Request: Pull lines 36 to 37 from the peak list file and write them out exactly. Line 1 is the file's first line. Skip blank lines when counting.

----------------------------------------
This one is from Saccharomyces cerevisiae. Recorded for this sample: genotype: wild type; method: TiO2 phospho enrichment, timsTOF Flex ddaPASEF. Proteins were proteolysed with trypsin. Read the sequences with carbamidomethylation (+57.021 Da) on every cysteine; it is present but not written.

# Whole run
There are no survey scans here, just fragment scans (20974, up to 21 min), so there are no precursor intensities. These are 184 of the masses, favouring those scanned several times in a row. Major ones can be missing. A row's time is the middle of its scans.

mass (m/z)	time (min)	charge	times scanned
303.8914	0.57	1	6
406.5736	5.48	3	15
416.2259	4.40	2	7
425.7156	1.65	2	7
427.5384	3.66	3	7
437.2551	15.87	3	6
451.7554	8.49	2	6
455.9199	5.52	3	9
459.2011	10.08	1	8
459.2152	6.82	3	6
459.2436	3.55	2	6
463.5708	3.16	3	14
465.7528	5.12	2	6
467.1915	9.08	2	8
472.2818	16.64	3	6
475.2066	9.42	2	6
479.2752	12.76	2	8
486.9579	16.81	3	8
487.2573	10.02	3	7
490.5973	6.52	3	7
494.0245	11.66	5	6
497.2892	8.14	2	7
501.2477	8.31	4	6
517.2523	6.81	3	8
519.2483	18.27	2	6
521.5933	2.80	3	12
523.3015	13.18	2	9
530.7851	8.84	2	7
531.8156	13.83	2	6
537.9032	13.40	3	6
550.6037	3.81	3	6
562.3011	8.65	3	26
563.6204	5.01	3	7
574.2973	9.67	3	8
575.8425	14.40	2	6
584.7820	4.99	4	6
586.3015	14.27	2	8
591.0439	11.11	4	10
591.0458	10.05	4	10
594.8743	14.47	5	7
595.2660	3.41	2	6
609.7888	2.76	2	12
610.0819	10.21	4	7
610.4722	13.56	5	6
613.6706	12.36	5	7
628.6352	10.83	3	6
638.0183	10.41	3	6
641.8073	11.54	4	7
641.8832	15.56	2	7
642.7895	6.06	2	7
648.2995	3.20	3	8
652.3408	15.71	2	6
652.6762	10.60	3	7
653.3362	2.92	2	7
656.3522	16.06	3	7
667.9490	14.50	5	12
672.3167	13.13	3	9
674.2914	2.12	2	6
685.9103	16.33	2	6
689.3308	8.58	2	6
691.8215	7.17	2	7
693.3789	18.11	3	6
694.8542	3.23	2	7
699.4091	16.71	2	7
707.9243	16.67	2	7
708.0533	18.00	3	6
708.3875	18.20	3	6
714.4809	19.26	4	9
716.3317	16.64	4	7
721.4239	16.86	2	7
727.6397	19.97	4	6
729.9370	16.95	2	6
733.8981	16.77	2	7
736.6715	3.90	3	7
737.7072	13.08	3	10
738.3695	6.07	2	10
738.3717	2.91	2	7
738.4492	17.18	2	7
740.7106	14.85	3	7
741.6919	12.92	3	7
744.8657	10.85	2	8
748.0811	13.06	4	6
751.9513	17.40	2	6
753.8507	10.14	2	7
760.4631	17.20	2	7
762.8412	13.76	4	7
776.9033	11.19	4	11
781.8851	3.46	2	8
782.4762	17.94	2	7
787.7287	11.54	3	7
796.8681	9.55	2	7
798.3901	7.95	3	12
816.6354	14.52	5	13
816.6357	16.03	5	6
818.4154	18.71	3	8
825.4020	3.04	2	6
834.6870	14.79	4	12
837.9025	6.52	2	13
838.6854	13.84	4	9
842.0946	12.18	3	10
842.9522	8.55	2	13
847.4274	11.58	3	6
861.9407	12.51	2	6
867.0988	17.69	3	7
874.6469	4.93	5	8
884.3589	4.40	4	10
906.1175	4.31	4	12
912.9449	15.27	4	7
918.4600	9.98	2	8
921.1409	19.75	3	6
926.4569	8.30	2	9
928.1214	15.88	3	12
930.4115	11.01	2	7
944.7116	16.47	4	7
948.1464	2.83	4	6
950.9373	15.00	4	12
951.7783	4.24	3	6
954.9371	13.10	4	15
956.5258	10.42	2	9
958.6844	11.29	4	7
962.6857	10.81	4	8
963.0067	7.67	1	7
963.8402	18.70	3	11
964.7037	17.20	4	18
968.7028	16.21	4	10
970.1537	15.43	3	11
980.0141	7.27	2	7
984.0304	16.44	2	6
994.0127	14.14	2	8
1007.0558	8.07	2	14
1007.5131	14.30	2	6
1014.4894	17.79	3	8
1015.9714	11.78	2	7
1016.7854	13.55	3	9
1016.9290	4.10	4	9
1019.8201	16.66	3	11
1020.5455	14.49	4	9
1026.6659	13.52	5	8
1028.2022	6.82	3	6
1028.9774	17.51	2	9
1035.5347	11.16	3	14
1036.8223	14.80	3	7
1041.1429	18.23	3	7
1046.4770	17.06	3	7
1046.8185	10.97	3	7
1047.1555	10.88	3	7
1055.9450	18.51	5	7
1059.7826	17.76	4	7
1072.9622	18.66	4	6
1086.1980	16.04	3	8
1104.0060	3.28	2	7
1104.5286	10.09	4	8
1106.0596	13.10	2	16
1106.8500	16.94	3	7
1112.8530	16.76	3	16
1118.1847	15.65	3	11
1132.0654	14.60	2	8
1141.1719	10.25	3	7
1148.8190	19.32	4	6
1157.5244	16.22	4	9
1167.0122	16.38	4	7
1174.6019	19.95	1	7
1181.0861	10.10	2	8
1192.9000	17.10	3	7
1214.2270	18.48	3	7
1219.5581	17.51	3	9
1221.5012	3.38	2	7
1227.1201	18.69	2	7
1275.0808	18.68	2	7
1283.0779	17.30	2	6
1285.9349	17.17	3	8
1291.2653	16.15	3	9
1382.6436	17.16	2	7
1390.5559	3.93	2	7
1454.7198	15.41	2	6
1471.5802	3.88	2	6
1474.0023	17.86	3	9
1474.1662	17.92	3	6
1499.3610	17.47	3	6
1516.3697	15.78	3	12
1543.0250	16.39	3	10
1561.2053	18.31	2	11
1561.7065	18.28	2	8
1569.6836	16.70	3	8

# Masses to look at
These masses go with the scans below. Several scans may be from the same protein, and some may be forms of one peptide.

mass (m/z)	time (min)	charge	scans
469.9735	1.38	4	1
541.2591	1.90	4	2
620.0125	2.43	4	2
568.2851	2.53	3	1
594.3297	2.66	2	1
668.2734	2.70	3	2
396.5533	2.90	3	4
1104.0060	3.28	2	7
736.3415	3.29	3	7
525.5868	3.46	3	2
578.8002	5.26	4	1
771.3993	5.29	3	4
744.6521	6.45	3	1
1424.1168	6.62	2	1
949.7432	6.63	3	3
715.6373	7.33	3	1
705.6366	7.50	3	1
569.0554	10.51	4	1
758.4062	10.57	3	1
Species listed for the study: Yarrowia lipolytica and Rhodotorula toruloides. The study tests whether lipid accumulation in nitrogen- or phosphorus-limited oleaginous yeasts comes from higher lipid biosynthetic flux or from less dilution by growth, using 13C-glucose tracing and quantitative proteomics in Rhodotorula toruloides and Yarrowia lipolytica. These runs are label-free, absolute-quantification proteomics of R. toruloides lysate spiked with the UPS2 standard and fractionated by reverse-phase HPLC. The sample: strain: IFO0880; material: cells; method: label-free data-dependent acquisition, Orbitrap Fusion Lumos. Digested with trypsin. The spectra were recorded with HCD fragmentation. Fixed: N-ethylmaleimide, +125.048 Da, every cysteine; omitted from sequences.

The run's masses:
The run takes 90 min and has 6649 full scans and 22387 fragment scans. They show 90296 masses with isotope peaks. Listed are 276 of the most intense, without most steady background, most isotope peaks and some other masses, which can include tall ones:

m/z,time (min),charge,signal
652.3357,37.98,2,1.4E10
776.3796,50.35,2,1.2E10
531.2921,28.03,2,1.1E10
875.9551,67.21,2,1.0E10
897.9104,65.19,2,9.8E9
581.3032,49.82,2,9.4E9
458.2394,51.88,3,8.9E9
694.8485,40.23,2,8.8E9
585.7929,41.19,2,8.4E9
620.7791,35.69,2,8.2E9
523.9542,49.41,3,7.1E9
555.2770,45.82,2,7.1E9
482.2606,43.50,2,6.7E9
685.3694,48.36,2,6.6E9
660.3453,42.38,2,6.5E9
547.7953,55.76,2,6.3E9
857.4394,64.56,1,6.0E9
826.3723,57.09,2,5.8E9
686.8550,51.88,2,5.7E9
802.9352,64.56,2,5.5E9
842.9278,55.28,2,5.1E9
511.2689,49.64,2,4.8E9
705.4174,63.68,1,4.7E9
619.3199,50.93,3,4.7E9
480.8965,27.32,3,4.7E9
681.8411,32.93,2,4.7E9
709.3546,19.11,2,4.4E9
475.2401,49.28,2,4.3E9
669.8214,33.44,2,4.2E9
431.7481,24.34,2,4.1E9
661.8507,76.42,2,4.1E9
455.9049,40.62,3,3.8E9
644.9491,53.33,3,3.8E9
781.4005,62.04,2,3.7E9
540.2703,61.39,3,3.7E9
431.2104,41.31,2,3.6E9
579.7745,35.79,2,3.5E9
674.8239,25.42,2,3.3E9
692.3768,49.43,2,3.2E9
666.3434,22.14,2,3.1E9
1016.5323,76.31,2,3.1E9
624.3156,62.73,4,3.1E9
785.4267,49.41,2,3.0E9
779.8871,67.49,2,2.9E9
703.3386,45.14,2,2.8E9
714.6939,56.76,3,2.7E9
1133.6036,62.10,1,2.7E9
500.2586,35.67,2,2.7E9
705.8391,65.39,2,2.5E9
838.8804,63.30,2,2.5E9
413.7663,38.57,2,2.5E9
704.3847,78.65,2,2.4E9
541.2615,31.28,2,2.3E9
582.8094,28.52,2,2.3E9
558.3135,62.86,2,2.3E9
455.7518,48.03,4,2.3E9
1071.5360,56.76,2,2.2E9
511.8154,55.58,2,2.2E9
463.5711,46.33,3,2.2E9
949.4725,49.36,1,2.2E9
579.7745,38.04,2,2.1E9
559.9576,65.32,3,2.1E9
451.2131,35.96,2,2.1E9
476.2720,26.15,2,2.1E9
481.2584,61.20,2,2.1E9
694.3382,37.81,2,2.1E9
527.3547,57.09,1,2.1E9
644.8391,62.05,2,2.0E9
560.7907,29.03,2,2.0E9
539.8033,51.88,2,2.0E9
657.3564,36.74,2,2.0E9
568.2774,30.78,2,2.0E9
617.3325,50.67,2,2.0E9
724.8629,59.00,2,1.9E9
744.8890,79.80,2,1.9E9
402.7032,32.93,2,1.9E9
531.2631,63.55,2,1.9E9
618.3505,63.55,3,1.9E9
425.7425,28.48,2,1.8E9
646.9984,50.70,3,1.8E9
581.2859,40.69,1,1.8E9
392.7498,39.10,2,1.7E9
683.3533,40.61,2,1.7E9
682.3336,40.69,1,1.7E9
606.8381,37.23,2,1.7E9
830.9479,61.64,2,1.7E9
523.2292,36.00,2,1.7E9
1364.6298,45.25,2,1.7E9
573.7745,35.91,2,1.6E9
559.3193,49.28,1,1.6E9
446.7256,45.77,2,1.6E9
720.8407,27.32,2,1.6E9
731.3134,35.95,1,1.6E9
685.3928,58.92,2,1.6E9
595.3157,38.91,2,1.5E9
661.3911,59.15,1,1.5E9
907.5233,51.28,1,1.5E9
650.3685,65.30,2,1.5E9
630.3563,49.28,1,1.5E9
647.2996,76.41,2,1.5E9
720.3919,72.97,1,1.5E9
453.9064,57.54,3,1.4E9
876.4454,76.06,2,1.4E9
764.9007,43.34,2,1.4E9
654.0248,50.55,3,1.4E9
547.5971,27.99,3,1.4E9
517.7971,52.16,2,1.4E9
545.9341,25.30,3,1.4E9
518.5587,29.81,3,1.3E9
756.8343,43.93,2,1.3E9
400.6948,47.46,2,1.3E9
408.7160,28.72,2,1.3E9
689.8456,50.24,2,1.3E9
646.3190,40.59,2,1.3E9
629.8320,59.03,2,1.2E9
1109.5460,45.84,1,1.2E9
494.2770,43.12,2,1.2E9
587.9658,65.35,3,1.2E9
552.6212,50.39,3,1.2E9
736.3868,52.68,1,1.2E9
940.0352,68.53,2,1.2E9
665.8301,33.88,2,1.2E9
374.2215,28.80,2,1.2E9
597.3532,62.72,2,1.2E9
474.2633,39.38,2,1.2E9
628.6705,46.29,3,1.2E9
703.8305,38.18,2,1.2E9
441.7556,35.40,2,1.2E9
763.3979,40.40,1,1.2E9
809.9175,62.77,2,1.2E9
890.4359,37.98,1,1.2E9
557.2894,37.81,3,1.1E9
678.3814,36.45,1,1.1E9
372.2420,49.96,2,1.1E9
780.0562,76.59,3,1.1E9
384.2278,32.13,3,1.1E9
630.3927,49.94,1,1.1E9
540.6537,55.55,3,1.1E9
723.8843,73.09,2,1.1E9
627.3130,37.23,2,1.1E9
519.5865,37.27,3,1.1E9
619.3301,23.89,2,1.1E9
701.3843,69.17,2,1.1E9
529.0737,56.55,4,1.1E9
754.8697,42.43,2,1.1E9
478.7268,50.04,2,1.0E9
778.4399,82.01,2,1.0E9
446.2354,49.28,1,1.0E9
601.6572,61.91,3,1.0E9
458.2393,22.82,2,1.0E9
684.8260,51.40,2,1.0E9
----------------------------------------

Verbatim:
562.3011	8.65	3	26
563.6204	5.01	3	7